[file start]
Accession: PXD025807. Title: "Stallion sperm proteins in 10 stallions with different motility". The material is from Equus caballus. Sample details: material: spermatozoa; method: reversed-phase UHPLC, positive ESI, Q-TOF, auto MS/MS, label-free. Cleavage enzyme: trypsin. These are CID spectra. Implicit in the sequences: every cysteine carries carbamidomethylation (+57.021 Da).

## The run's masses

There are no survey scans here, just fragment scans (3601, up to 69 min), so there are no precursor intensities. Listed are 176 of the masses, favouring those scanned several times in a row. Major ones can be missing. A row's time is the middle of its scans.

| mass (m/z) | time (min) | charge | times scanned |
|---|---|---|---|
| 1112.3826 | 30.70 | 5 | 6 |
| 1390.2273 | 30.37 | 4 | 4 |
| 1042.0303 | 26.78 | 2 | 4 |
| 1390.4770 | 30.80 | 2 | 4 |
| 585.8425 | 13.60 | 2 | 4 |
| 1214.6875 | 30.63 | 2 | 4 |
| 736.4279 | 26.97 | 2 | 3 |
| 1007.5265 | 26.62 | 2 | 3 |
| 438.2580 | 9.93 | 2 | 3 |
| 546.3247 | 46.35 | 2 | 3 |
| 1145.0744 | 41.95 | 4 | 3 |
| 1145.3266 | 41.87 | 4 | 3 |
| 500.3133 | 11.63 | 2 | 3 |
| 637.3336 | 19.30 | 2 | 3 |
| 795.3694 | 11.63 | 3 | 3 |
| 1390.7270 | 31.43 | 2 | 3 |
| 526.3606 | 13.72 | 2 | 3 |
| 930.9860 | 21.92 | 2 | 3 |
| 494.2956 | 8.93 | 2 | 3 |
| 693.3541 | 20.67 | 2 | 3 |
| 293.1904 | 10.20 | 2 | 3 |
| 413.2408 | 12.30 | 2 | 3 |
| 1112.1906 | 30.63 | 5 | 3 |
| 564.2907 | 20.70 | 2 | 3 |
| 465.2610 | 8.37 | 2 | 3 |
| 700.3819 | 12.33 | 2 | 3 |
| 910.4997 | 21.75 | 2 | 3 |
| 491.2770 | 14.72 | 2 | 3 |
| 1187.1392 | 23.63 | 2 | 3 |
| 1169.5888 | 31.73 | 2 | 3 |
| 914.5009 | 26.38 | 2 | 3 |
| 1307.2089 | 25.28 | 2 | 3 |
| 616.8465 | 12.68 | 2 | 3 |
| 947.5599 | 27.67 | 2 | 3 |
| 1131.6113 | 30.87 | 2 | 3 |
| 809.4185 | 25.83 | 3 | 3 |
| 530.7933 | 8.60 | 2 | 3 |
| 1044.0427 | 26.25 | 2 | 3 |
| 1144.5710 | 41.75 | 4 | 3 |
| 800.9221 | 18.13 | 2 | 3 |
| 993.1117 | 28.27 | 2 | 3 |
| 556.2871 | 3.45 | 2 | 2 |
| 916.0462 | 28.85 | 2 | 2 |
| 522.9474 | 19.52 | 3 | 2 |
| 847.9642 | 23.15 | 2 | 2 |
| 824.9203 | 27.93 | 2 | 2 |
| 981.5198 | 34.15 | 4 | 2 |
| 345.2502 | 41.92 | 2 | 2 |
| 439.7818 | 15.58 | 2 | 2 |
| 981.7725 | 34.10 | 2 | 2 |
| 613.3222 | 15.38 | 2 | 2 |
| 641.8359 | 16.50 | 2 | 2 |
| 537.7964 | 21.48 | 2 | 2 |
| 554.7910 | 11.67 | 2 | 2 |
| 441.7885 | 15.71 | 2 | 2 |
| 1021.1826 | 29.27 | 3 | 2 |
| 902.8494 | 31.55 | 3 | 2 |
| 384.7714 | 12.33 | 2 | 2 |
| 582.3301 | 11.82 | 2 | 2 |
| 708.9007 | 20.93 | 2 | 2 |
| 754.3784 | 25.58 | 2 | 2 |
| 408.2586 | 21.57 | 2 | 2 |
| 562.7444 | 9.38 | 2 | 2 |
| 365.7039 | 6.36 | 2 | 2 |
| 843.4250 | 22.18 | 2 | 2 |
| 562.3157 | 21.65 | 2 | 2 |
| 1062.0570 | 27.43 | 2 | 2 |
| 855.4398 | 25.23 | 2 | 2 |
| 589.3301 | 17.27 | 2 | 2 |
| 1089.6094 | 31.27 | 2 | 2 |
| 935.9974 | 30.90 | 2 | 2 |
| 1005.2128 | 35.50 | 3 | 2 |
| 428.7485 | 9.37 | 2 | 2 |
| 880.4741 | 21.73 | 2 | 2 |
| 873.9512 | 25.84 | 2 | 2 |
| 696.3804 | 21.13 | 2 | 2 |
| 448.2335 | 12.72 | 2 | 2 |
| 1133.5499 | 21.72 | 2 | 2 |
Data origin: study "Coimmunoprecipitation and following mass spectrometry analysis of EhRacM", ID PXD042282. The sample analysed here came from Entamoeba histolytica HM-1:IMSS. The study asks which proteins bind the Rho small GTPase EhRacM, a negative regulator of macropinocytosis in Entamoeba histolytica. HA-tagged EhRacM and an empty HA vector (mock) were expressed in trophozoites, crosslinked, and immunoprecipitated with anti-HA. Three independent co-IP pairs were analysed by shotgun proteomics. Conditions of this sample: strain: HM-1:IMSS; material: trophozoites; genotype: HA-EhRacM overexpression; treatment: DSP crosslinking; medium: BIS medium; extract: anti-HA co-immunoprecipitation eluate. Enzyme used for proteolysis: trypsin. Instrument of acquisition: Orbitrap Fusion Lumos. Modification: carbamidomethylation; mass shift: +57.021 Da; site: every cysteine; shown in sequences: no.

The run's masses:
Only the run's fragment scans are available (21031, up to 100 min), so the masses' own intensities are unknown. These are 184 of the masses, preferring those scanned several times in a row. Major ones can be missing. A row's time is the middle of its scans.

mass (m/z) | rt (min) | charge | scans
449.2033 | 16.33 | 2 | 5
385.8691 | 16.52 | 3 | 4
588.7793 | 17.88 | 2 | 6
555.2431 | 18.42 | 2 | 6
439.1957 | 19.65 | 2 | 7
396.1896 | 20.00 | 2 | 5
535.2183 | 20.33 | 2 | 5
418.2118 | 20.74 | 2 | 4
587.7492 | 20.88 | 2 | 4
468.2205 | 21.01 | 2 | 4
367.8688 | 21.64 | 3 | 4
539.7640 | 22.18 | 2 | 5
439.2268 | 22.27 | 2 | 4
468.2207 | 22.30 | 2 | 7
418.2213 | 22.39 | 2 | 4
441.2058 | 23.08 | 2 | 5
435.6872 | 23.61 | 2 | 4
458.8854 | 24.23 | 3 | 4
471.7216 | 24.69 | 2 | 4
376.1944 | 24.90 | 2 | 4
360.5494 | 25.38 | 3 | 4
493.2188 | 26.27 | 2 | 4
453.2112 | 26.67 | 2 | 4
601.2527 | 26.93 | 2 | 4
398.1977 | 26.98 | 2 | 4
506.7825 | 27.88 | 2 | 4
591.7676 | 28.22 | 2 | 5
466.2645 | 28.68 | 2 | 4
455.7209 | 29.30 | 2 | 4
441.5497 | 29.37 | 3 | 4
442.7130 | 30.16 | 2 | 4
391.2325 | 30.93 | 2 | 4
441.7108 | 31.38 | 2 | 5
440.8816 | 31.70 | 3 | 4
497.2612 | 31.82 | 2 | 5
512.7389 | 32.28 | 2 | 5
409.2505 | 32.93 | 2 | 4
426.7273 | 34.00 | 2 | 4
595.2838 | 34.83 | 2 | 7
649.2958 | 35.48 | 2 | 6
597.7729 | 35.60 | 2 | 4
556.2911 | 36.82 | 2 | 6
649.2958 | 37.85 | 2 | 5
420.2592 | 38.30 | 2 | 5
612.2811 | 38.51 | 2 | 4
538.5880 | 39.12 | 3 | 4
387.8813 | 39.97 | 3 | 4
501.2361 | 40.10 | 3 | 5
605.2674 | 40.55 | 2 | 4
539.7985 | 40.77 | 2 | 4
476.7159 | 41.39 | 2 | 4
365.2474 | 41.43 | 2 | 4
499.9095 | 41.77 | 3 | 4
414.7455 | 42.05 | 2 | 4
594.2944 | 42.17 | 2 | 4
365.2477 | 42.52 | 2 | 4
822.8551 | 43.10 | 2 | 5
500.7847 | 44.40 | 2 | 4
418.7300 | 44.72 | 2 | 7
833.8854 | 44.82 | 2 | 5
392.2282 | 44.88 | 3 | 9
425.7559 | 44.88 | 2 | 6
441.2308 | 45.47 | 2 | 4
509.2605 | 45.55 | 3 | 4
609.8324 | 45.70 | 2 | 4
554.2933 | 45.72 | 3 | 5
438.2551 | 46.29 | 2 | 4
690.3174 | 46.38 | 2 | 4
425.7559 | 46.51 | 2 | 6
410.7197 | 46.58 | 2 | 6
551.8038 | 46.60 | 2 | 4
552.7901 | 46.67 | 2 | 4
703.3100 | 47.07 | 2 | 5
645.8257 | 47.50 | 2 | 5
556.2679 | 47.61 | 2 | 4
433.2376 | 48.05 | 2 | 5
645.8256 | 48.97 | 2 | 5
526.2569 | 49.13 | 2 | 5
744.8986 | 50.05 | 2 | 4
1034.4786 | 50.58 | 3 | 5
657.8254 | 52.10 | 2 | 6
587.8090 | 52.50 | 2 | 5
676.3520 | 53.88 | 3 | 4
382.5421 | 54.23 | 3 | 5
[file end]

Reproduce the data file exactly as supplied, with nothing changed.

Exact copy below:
Accession: PXD025807. Title: "Stallion sperm proteins in 10 stallions with different motility". The material is from Equus caballus. Sample details: material: spermatozoa; method: reversed-phase UHPLC, positive ESI, Q-TOF, auto MS/MS, label-free. Cleavage enzyme: trypsin. These are CID spectra. Implicit in the sequences: every cysteine carries carbamidomethylation (+57.021 Da).

## The run's masses

There are no survey scans here, just fragment scans (3601, up to 69 min), so there are no precursor intensities. Listed are 176 of the masses, favouring those scanned several times in a row. Major ones can be missing. A row's time is the middle of its scans.

| mass (m/z) | time (min) | charge | times scanned |
|---|---|---|---|
| 1112.3826 | 30.70 | 5 | 6 |
| 1390.2273 | 30.37 | 4 | 4 |
| 1042.0303 | 26.78 | 2 | 4 |
| 1390.4770 | 30.80 | 2 | 4 |
| 585.8425 | 13.60 | 2 | 4 |
| 1214.6875 | 30.63 | 2 | 4 |
| 736.4279 | 26.97 | 2 | 3 |
| 1007.5265 | 26.62 | 2 | 3 |
| 438.2580 | 9.93 | 2 | 3 |
| 546.3247 | 46.35 | 2 | 3 |
| 1145.0744 | 41.95 | 4 | 3 |
| 1145.3266 | 41.87 | 4 | 3 |
| 500.3133 | 11.63 | 2 | 3 |
| 637.3336 | 19.30 | 2 | 3 |
| 795.3694 | 11.63 | 3 | 3 |
| 1390.7270 | 31.43 | 2 | 3 |
| 526.3606 | 13.72 | 2 | 3 |
| 930.9860 | 21.92 | 2 | 3 |
| 494.2956 | 8.93 | 2 | 3 |
| 693.3541 | 20.67 | 2 | 3 |
| 293.1904 | 10.20 | 2 | 3 |
| 413.2408 | 12.30 | 2 | 3 |
| 1112.1906 | 30.63 | 5 | 3 |
| 564.2907 | 20.70 | 2 | 3 |
| 465.2610 | 8.37 | 2 | 3 |
| 700.3819 | 12.33 | 2 | 3 |
| 910.4997 | 21.75 | 2 | 3 |
| 491.2770 | 14.72 | 2 | 3 |
| 1187.1392 | 23.63 | 2 | 3 |
| 1169.5888 | 31.73 | 2 | 3 |
| 914.5009 | 26.38 | 2 | 3 |
| 1307.2089 | 25.28 | 2 | 3 |
| 616.8465 | 12.68 | 2 | 3 |
| 947.5599 | 27.67 | 2 | 3 |
| 1131.6113 | 30.87 | 2 | 3 |
| 809.4185 | 25.83 | 3 | 3 |
| 530.7933 | 8.60 | 2 | 3 |
| 1044.0427 | 26.25 | 2 | 3 |
| 1144.5710 | 41.75 | 4 | 3 |
| 800.9221 | 18.13 | 2 | 3 |
| 993.1117 | 28.27 | 2 | 3 |
| 556.2871 | 3.45 | 2 | 2 |
| 916.0462 | 28.85 | 2 | 2 |
| 522.9474 | 19.52 | 3 | 2 |
| 847.9642 | 23.15 | 2 | 2 |
| 824.9203 | 27.93 | 2 | 2 |
| 981.5198 | 34.15 | 4 | 2 |
| 345.2502 | 41.92 | 2 | 2 |
| 439.7818 | 15.58 | 2 | 2 |
| 981.7725 | 34.10 | 2 | 2 |
| 613.3222 | 15.38 | 2 | 2 |
| 641.8359 | 16.50 | 2 | 2 |
| 537.7964 | 21.48 | 2 | 2 |
| 554.7910 | 11.67 | 2 | 2 |
| 441.7885 | 15.71 | 2 | 2 |
| 1021.1826 | 29.27 | 3 | 2 |
| 902.8494 | 31.55 | 3 | 2 |
| 384.7714 | 12.33 | 2 | 2 |
| 582.3301 | 11.82 | 2 | 2 |
| 708.9007 | 20.93 | 2 | 2 |
| 754.3784 | 25.58 | 2 | 2 |
| 408.2586 | 21.57 | 2 | 2 |
| 562.7444 | 9.38 | 2 | 2 |
| 365.7039 | 6.36 | 2 | 2 |
| 843.4250 | 22.18 | 2 | 2 |
| 562.3157 | 21.65 | 2 | 2 |
| 1062.0570 | 27.43 | 2 | 2 |
| 855.4398 | 25.23 | 2 | 2 |
| 589.3301 | 17.27 | 2 | 2 |
| 1089.6094 | 31.27 | 2 | 2 |
| 935.9974 | 30.90 | 2 | 2 |
| 1005.2128 | 35.50 | 3 | 2 |
| 428.7485 | 9.37 | 2 | 2 |
| 880.4741 | 21.73 | 2 | 2 |
| 873.9512 | 25.84 | 2 | 2 |
| 696.3804 | 21.13 | 2 | 2 |
| 448.2335 | 12.72 | 2 | 2 |
| 1133.5499 | 21.72 | 2 | 2 |
Data origin: study "Coimmunoprecipitation and following mass spectrometry analysis of EhRacM", ID PXD042282. The sample analysed here came from Entamoeba histolytica HM-1:IMSS. The study asks which proteins bind the Rho small GTPase EhRacM, a negative regulator of macropinocytosis in Entamoeba histolytica. HA-tagged EhRacM and an empty HA vector (mock) were expressed in trophozoites, crosslinked, and immunoprecipitated with anti-HA. Three independent co-IP pairs were analysed by shotgun proteomics. Conditions of this sample: strain: HM-1:IMSS; material: trophozoites; genotype: HA-EhRacM overexpression; treatment: DSP crosslinking; medium: BIS medium; extract: anti-HA co-immunoprecipitation eluate. Enzyme used for proteolysis: trypsin. Instrument of acquisition: Orbitrap Fusion Lumos. Modification: carbamidomethylation; mass shift: +57.021 Da; site: every cysteine; shown in sequences: no.

The run's masses:
Only the run's fragment scans are available (21031, up to 100 min), so the masses' own intensities are unknown. These are 184 of the masses, preferring those scanned several times in a row. Major ones can be missing. A row's time is the middle of its scans.

mass (m/z) | rt (min) | charge | scans
449.2033 | 16.33 | 2 | 5
385.8691 | 16.52 | 3 | 4
588.7793 | 17.88 | 2 | 6
555.2431 | 18.42 | 2 | 6
439.1957 | 19.65 | 2 | 7
396.1896 | 20.00 | 2 | 5
535.2183 | 20.33 | 2 | 5
418.2118 | 20.74 | 2 | 4
587.7492 | 20.88 | 2 | 4
468.2205 | 21.01 | 2 | 4
367.8688 | 21.64 | 3 | 4
539.7640 | 22.18 | 2 | 5
439.2268 | 22.27 | 2 | 4
468.2207 | 22.30 | 2 | 7
418.2213 | 22.39 | 2 | 4
441.2058 | 23.08 | 2 | 5
435.6872 | 23.61 | 2 | 4
458.8854 | 24.23 | 3 | 4
471.7216 | 24.69 | 2 | 4
376.1944 | 24.90 | 2 | 4
360.5494 | 25.38 | 3 | 4
493.2188 | 26.27 | 2 | 4
453.2112 | 26.67 | 2 | 4
601.2527 | 26.93 | 2 | 4
398.1977 | 26.98 | 2 | 4
506.7825 | 27.88 | 2 | 4
591.7676 | 28.22 | 2 | 5
466.2645 | 28.68 | 2 | 4
455.7209 | 29.30 | 2 | 4
441.5497 | 29.37 | 3 | 4
442.7130 | 30.16 | 2 | 4
391.2325 | 30.93 | 2 | 4
441.7108 | 31.38 | 2 | 5
440.8816 | 31.70 | 3 | 4
497.2612 | 31.82 | 2 | 5
512.7389 | 32.28 | 2 | 5
409.2505 | 32.93 | 2 | 4
426.7273 | 34.00 | 2 | 4
595.2838 | 34.83 | 2 | 7
649.2958 | 35.48 | 2 | 6
597.7729 | 35.60 | 2 | 4
556.2911 | 36.82 | 2 | 6
649.2958 | 37.85 | 2 | 5
420.2592 | 38.30 | 2 | 5
612.2811 | 38.51 | 2 | 4
538.5880 | 39.12 | 3 | 4
387.8813 | 39.97 | 3 | 4
501.2361 | 40.10 | 3 | 5
605.2674 | 40.55 | 2 | 4
539.7985 | 40.77 | 2 | 4
476.7159 | 41.39 | 2 | 4
365.2474 | 41.43 | 2 | 4
499.9095 | 41.77 | 3 | 4
414.7455 | 42.05 | 2 | 4
594.2944 | 42.17 | 2 | 4
365.2477 | 42.52 | 2 | 4
822.8551 | 43.10 | 2 | 5
500.7847 | 44.40 | 2 | 4
418.7300 | 44.72 | 2 | 7
833.8854 | 44.82 | 2 | 5
392.2282 | 44.88 | 3 | 9
425.7559 | 44.88 | 2 | 6
441.2308 | 45.47 | 2 | 4
509.2605 | 45.55 | 3 | 4
609.8324 | 45.70 | 2 | 4
554.2933 | 45.72 | 3 | 5
438.2551 | 46.29 | 2 | 4
690.3174 | 46.38 | 2 | 4
425.7559 | 46.51 | 2 | 6
410.7197 | 46.58 | 2 | 6
551.8038 | 46.60 | 2 | 4
552.7901 | 46.67 | 2 | 4
703.3100 | 47.07 | 2 | 5
645.8257 | 47.50 | 2 | 5
556.2679 | 47.61 | 2 | 4
433.2376 | 48.05 | 2 | 5
645.8256 | 48.97 | 2 | 5
526.2569 | 49.13 | 2 | 5
744.8986 | 50.05 | 2 | 4
1034.4786 | 50.58 | 3 | 5
657.8254 | 52.10 | 2 | 6
587.8090 | 52.50 | 2 | 5
676.3520 | 53.88 | 3 | 4
382.5421 | 54.23 | 3 | 5